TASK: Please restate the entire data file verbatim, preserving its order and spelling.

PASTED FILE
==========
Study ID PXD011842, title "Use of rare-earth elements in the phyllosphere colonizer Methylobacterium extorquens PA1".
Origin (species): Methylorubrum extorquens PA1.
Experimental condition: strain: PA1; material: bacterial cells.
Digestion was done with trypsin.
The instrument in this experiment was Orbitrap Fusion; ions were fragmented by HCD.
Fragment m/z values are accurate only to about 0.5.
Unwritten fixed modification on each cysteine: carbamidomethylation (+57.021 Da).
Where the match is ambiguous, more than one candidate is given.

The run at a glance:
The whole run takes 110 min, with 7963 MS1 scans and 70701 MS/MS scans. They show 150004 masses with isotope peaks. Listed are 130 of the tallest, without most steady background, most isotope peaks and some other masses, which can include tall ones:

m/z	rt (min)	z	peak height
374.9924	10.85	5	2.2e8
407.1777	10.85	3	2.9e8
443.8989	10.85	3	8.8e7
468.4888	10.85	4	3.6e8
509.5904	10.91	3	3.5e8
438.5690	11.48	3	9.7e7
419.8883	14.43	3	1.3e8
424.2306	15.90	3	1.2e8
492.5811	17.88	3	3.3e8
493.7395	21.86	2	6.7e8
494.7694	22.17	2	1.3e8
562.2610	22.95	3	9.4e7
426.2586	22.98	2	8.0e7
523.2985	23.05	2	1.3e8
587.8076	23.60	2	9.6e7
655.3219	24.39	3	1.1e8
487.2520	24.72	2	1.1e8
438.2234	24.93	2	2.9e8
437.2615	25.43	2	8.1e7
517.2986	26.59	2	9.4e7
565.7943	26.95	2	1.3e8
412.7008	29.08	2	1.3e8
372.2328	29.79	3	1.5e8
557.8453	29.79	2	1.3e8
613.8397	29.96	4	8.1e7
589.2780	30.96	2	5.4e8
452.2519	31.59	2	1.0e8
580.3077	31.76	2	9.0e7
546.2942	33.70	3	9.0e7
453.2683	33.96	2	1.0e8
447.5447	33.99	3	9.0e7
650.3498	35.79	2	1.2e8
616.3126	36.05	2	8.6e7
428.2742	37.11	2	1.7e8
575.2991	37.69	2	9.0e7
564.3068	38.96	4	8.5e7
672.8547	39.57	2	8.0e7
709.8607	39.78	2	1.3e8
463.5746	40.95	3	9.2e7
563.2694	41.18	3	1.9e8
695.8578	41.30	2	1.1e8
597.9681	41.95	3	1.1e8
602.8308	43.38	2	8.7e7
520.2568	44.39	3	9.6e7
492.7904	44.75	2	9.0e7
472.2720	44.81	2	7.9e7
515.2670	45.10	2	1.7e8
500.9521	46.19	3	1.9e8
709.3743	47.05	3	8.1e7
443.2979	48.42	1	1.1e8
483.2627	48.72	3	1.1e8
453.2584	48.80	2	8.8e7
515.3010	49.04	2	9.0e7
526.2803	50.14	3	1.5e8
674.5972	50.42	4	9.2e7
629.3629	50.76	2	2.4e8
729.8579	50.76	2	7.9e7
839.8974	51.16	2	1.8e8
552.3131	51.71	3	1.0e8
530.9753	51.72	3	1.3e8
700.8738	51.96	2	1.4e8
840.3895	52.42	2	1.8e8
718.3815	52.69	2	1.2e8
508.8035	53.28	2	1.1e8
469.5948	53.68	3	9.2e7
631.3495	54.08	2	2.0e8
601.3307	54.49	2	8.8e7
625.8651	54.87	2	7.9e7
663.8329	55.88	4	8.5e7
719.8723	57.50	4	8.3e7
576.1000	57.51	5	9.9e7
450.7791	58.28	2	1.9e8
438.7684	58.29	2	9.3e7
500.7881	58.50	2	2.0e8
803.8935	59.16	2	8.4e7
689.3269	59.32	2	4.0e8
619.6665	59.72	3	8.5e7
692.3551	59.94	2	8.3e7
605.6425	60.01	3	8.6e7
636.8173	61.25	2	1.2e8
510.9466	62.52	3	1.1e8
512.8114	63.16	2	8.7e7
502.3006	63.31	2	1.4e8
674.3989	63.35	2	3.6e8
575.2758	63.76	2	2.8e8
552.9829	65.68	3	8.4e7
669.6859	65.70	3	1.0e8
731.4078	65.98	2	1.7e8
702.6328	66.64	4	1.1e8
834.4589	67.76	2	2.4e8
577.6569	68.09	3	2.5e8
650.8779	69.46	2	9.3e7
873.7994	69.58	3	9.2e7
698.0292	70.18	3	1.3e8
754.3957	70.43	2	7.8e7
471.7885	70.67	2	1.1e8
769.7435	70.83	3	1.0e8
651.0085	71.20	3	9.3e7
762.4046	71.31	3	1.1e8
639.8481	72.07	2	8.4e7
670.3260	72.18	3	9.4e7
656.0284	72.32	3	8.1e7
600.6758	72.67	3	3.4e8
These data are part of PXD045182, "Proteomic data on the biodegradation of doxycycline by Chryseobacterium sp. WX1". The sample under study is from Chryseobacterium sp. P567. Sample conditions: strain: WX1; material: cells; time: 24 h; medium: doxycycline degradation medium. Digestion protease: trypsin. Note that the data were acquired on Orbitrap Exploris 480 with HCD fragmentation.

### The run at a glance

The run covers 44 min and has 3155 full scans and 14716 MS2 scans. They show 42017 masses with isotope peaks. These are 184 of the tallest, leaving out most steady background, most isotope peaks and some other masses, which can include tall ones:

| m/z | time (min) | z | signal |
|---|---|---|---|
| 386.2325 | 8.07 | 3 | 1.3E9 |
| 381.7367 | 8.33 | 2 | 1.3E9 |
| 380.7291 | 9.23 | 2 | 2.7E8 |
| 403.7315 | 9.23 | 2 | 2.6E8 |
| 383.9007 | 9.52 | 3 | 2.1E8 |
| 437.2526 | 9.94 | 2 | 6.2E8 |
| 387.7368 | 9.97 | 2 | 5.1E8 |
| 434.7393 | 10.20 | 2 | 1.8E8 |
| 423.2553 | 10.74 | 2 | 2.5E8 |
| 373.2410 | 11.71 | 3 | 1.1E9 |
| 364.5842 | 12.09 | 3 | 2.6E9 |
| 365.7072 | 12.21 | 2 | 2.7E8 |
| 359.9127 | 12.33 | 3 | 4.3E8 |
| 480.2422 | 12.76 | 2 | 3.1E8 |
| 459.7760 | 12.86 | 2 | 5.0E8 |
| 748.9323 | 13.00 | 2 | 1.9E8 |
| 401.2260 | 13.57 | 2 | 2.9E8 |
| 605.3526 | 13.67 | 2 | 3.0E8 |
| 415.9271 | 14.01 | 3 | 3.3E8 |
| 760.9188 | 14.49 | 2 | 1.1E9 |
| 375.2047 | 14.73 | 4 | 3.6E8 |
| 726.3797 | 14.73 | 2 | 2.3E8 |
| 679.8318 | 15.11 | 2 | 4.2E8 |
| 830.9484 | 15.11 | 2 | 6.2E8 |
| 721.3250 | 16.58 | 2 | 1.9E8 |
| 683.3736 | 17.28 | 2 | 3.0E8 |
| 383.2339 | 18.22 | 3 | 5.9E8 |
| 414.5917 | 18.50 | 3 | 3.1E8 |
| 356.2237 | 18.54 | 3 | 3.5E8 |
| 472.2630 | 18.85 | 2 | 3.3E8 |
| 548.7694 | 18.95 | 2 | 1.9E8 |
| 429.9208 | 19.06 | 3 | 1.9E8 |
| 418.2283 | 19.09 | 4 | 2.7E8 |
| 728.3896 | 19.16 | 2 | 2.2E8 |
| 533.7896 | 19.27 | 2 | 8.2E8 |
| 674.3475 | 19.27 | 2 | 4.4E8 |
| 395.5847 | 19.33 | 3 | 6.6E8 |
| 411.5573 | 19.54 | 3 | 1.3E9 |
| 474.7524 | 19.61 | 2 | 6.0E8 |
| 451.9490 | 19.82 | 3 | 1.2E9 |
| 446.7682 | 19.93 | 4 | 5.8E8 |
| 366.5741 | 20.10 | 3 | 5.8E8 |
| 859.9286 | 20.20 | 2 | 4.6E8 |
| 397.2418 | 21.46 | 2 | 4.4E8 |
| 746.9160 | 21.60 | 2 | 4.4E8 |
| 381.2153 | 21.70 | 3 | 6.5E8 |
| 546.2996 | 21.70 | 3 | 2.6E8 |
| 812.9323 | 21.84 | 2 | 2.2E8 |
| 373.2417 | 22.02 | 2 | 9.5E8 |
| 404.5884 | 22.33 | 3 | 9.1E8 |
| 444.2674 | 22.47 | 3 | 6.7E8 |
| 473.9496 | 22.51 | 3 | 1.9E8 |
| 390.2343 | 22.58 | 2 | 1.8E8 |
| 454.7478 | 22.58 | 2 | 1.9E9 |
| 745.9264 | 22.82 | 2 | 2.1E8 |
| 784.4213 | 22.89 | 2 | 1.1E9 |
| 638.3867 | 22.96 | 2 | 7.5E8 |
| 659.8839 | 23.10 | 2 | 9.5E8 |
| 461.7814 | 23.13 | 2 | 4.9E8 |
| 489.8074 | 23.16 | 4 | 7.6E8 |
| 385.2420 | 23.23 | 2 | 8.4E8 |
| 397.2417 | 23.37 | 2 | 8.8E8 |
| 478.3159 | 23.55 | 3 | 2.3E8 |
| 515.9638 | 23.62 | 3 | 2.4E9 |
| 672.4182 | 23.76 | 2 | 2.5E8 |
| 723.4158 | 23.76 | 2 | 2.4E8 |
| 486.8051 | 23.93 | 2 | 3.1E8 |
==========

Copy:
Study ID PXD011842, title "Use of rare-earth elements in the phyllosphere colonizer Methylobacterium extorquens PA1".
Origin (species): Methylorubrum extorquens PA1.
Experimental condition: strain: PA1; material: bacterial cells.
Digestion was done with trypsin.
The instrument in this experiment was Orbitrap Fusion; ions were fragmented by HCD.
Fragment m/z values are accurate only to about 0.5.
Unwritten fixed modification on each cysteine: carbamidomethylation (+57.021 Da).
Where the match is ambiguous, more than one candidate is given.

The run at a glance:
The whole run takes 110 min, with 7963 MS1 scans and 70701 MS/MS scans. They show 150004 masses with isotope peaks. Listed are 130 of the tallest, without most steady background, most isotope peaks and some other masses, which can include tall ones:

m/z	rt (min)	z	peak height
374.9924	10.85	5	2.2e8
407.1777	10.85	3	2.9e8
443.8989	10.85	3	8.8e7
468.4888	10.85	4	3.6e8
509.5904	10.91	3	3.5e8
438.5690	11.48	3	9.7e7
419.8883	14.43	3	1.3e8
424.2306	15.90	3	1.2e8
492.5811	17.88	3	3.3e8
493.7395	21.86	2	6.7e8
494.7694	22.17	2	1.3e8
562.2610	22.95	3	9.4e7
426.2586	22.98	2	8.0e7
523.2985	23.05	2	1.3e8
587.8076	23.60	2	9.6e7
655.3219	24.39	3	1.1e8
487.2520	24.72	2	1.1e8
438.2234	24.93	2	2.9e8
437.2615	25.43	2	8.1e7
517.2986	26.59	2	9.4e7
565.7943	26.95	2	1.3e8
412.7008	29.08	2	1.3e8
372.2328	29.79	3	1.5e8
557.8453	29.79	2	1.3e8
613.8397	29.96	4	8.1e7
589.2780	30.96	2	5.4e8
452.2519	31.59	2	1.0e8
580.3077	31.76	2	9.0e7
546.2942	33.70	3	9.0e7
453.2683	33.96	2	1.0e8
447.5447	33.99	3	9.0e7
650.3498	35.79	2	1.2e8
616.3126	36.05	2	8.6e7
428.2742	37.11	2	1.7e8
575.2991	37.69	2	9.0e7
564.3068	38.96	4	8.5e7
672.8547	39.57	2	8.0e7
709.8607	39.78	2	1.3e8
463.5746	40.95	3	9.2e7
563.2694	41.18	3	1.9e8
695.8578	41.30	2	1.1e8
597.9681	41.95	3	1.1e8
602.8308	43.38	2	8.7e7
520.2568	44.39	3	9.6e7
492.7904	44.75	2	9.0e7
472.2720	44.81	2	7.9e7
515.2670	45.10	2	1.7e8
500.9521	46.19	3	1.9e8
709.3743	47.05	3	8.1e7
443.2979	48.42	1	1.1e8
483.2627	48.72	3	1.1e8
453.2584	48.80	2	8.8e7
515.3010	49.04	2	9.0e7
526.2803	50.14	3	1.5e8
674.5972	50.42	4	9.2e7
629.3629	50.76	2	2.4e8
729.8579	50.76	2	7.9e7
839.8974	51.16	2	1.8e8
552.3131	51.71	3	1.0e8
530.9753	51.72	3	1.3e8
700.8738	51.96	2	1.4e8
840.3895	52.42	2	1.8e8
718.3815	52.69	2	1.2e8
508.8035	53.28	2	1.1e8
469.5948	53.68	3	9.2e7
631.3495	54.08	2	2.0e8
601.3307	54.49	2	8.8e7
625.8651	54.87	2	7.9e7
663.8329	55.88	4	8.5e7
719.8723	57.50	4	8.3e7
576.1000	57.51	5	9.9e7
450.7791	58.28	2	1.9e8
438.7684	58.29	2	9.3e7
500.7881	58.50	2	2.0e8
803.8935	59.16	2	8.4e7
689.3269	59.32	2	4.0e8
619.6665	59.72	3	8.5e7
692.3551	59.94	2	8.3e7
605.6425	60.01	3	8.6e7
636.8173	61.25	2	1.2e8
510.9466	62.52	3	1.1e8
512.8114	63.16	2	8.7e7
502.3006	63.31	2	1.4e8
674.3989	63.35	2	3.6e8
575.2758	63.76	2	2.8e8
552.9829	65.68	3	8.4e7
669.6859	65.70	3	1.0e8
731.4078	65.98	2	1.7e8
702.6328	66.64	4	1.1e8
834.4589	67.76	2	2.4e8
577.6569	68.09	3	2.5e8
650.8779	69.46	2	9.3e7
873.7994	69.58	3	9.2e7
698.0292	70.18	3	1.3e8
754.3957	70.43	2	7.8e7
471.7885	70.67	2	1.1e8
769.7435	70.83	3	1.0e8
651.0085	71.20	3	9.3e7
762.4046	71.31	3	1.1e8
639.8481	72.07	2	8.4e7
670.3260	72.18	3	9.4e7
656.0284	72.32	3	8.1e7
600.6758	72.67	3	3.4e8
These data are part of PXD045182, "Proteomic data on the biodegradation of doxycycline by Chryseobacterium sp. WX1". The sample under study is from Chryseobacterium sp. P567. Sample conditions: strain: WX1; material: cells; time: 24 h; medium: doxycycline degradation medium. Digestion protease: trypsin. Note that the data were acquired on Orbitrap Exploris 480 with HCD fragmentation.

### The run at a glance

The run covers 44 min and has 3155 full scans and 14716 MS2 scans. They show 42017 masses with isotope peaks. These are 184 of the tallest, leaving out most steady background, most isotope peaks and some other masses, which can include tall ones:

| m/z | time (min) | z | signal |
|---|---|---|---|
| 386.2325 | 8.07 | 3 | 1.3E9 |
| 381.7367 | 8.33 | 2 | 1.3E9 |
| 380.7291 | 9.23 | 2 | 2.7E8 |
| 403.7315 | 9.23 | 2 | 2.6E8 |
| 383.9007 | 9.52 | 3 | 2.1E8 |
| 437.2526 | 9.94 | 2 | 6.2E8 |
| 387.7368 | 9.97 | 2 | 5.1E8 |
| 434.7393 | 10.20 | 2 | 1.8E8 |
| 423.2553 | 10.74 | 2 | 2.5E8 |
| 373.2410 | 11.71 | 3 | 1.1E9 |
| 364.5842 | 12.09 | 3 | 2.6E9 |
| 365.7072 | 12.21 | 2 | 2.7E8 |
| 359.9127 | 12.33 | 3 | 4.3E8 |
| 480.2422 | 12.76 | 2 | 3.1E8 |
| 459.7760 | 12.86 | 2 | 5.0E8 |
| 748.9323 | 13.00 | 2 | 1.9E8 |
| 401.2260 | 13.57 | 2 | 2.9E8 |
| 605.3526 | 13.67 | 2 | 3.0E8 |
| 415.9271 | 14.01 | 3 | 3.3E8 |
| 760.9188 | 14.49 | 2 | 1.1E9 |
| 375.2047 | 14.73 | 4 | 3.6E8 |
| 726.3797 | 14.73 | 2 | 2.3E8 |
| 679.8318 | 15.11 | 2 | 4.2E8 |
| 830.9484 | 15.11 | 2 | 6.2E8 |
| 721.3250 | 16.58 | 2 | 1.9E8 |
| 683.3736 | 17.28 | 2 | 3.0E8 |
| 383.2339 | 18.22 | 3 | 5.9E8 |
| 414.5917 | 18.50 | 3 | 3.1E8 |
| 356.2237 | 18.54 | 3 | 3.5E8 |
| 472.2630 | 18.85 | 2 | 3.3E8 |
| 548.7694 | 18.95 | 2 | 1.9E8 |
| 429.9208 | 19.06 | 3 | 1.9E8 |
| 418.2283 | 19.09 | 4 | 2.7E8 |
| 728.3896 | 19.16 | 2 | 2.2E8 |
| 533.7896 | 19.27 | 2 | 8.2E8 |
| 674.3475 | 19.27 | 2 | 4.4E8 |
| 395.5847 | 19.33 | 3 | 6.6E8 |
| 411.5573 | 19.54 | 3 | 1.3E9 |
| 474.7524 | 19.61 | 2 | 6.0E8 |
| 451.9490 | 19.82 | 3 | 1.2E9 |
| 446.7682 | 19.93 | 4 | 5.8E8 |
| 366.5741 | 20.10 | 3 | 5.8E8 |
| 859.9286 | 20.20 | 2 | 4.6E8 |
| 397.2418 | 21.46 | 2 | 4.4E8 |
| 746.9160 | 21.60 | 2 | 4.4E8 |
| 381.2153 | 21.70 | 3 | 6.5E8 |
| 546.2996 | 21.70 | 3 | 2.6E8 |
| 812.9323 | 21.84 | 2 | 2.2E8 |
| 373.2417 | 22.02 | 2 | 9.5E8 |
| 404.5884 | 22.33 | 3 | 9.1E8 |
| 444.2674 | 22.47 | 3 | 6.7E8 |
| 473.9496 | 22.51 | 3 | 1.9E8 |
| 390.2343 | 22.58 | 2 | 1.8E8 |
| 454.7478 | 22.58 | 2 | 1.9E9 |
| 745.9264 | 22.82 | 2 | 2.1E8 |
| 784.4213 | 22.89 | 2 | 1.1E9 |
| 638.3867 | 22.96 | 2 | 7.5E8 |
| 659.8839 | 23.10 | 2 | 9.5E8 |
| 461.7814 | 23.13 | 2 | 4.9E8 |
| 489.8074 | 23.16 | 4 | 7.6E8 |
| 385.2420 | 23.23 | 2 | 8.4E8 |
| 397.2417 | 23.37 | 2 | 8.8E8 |
| 478.3159 | 23.55 | 3 | 2.3E8 |
| 515.9638 | 23.62 | 3 | 2.4E9 |
| 672.4182 | 23.76 | 2 | 2.5E8 |
| 723.4158 | 23.76 | 2 | 2.4E8 |
| 486.8051 | 23.93 | 2 | 3.1E8 |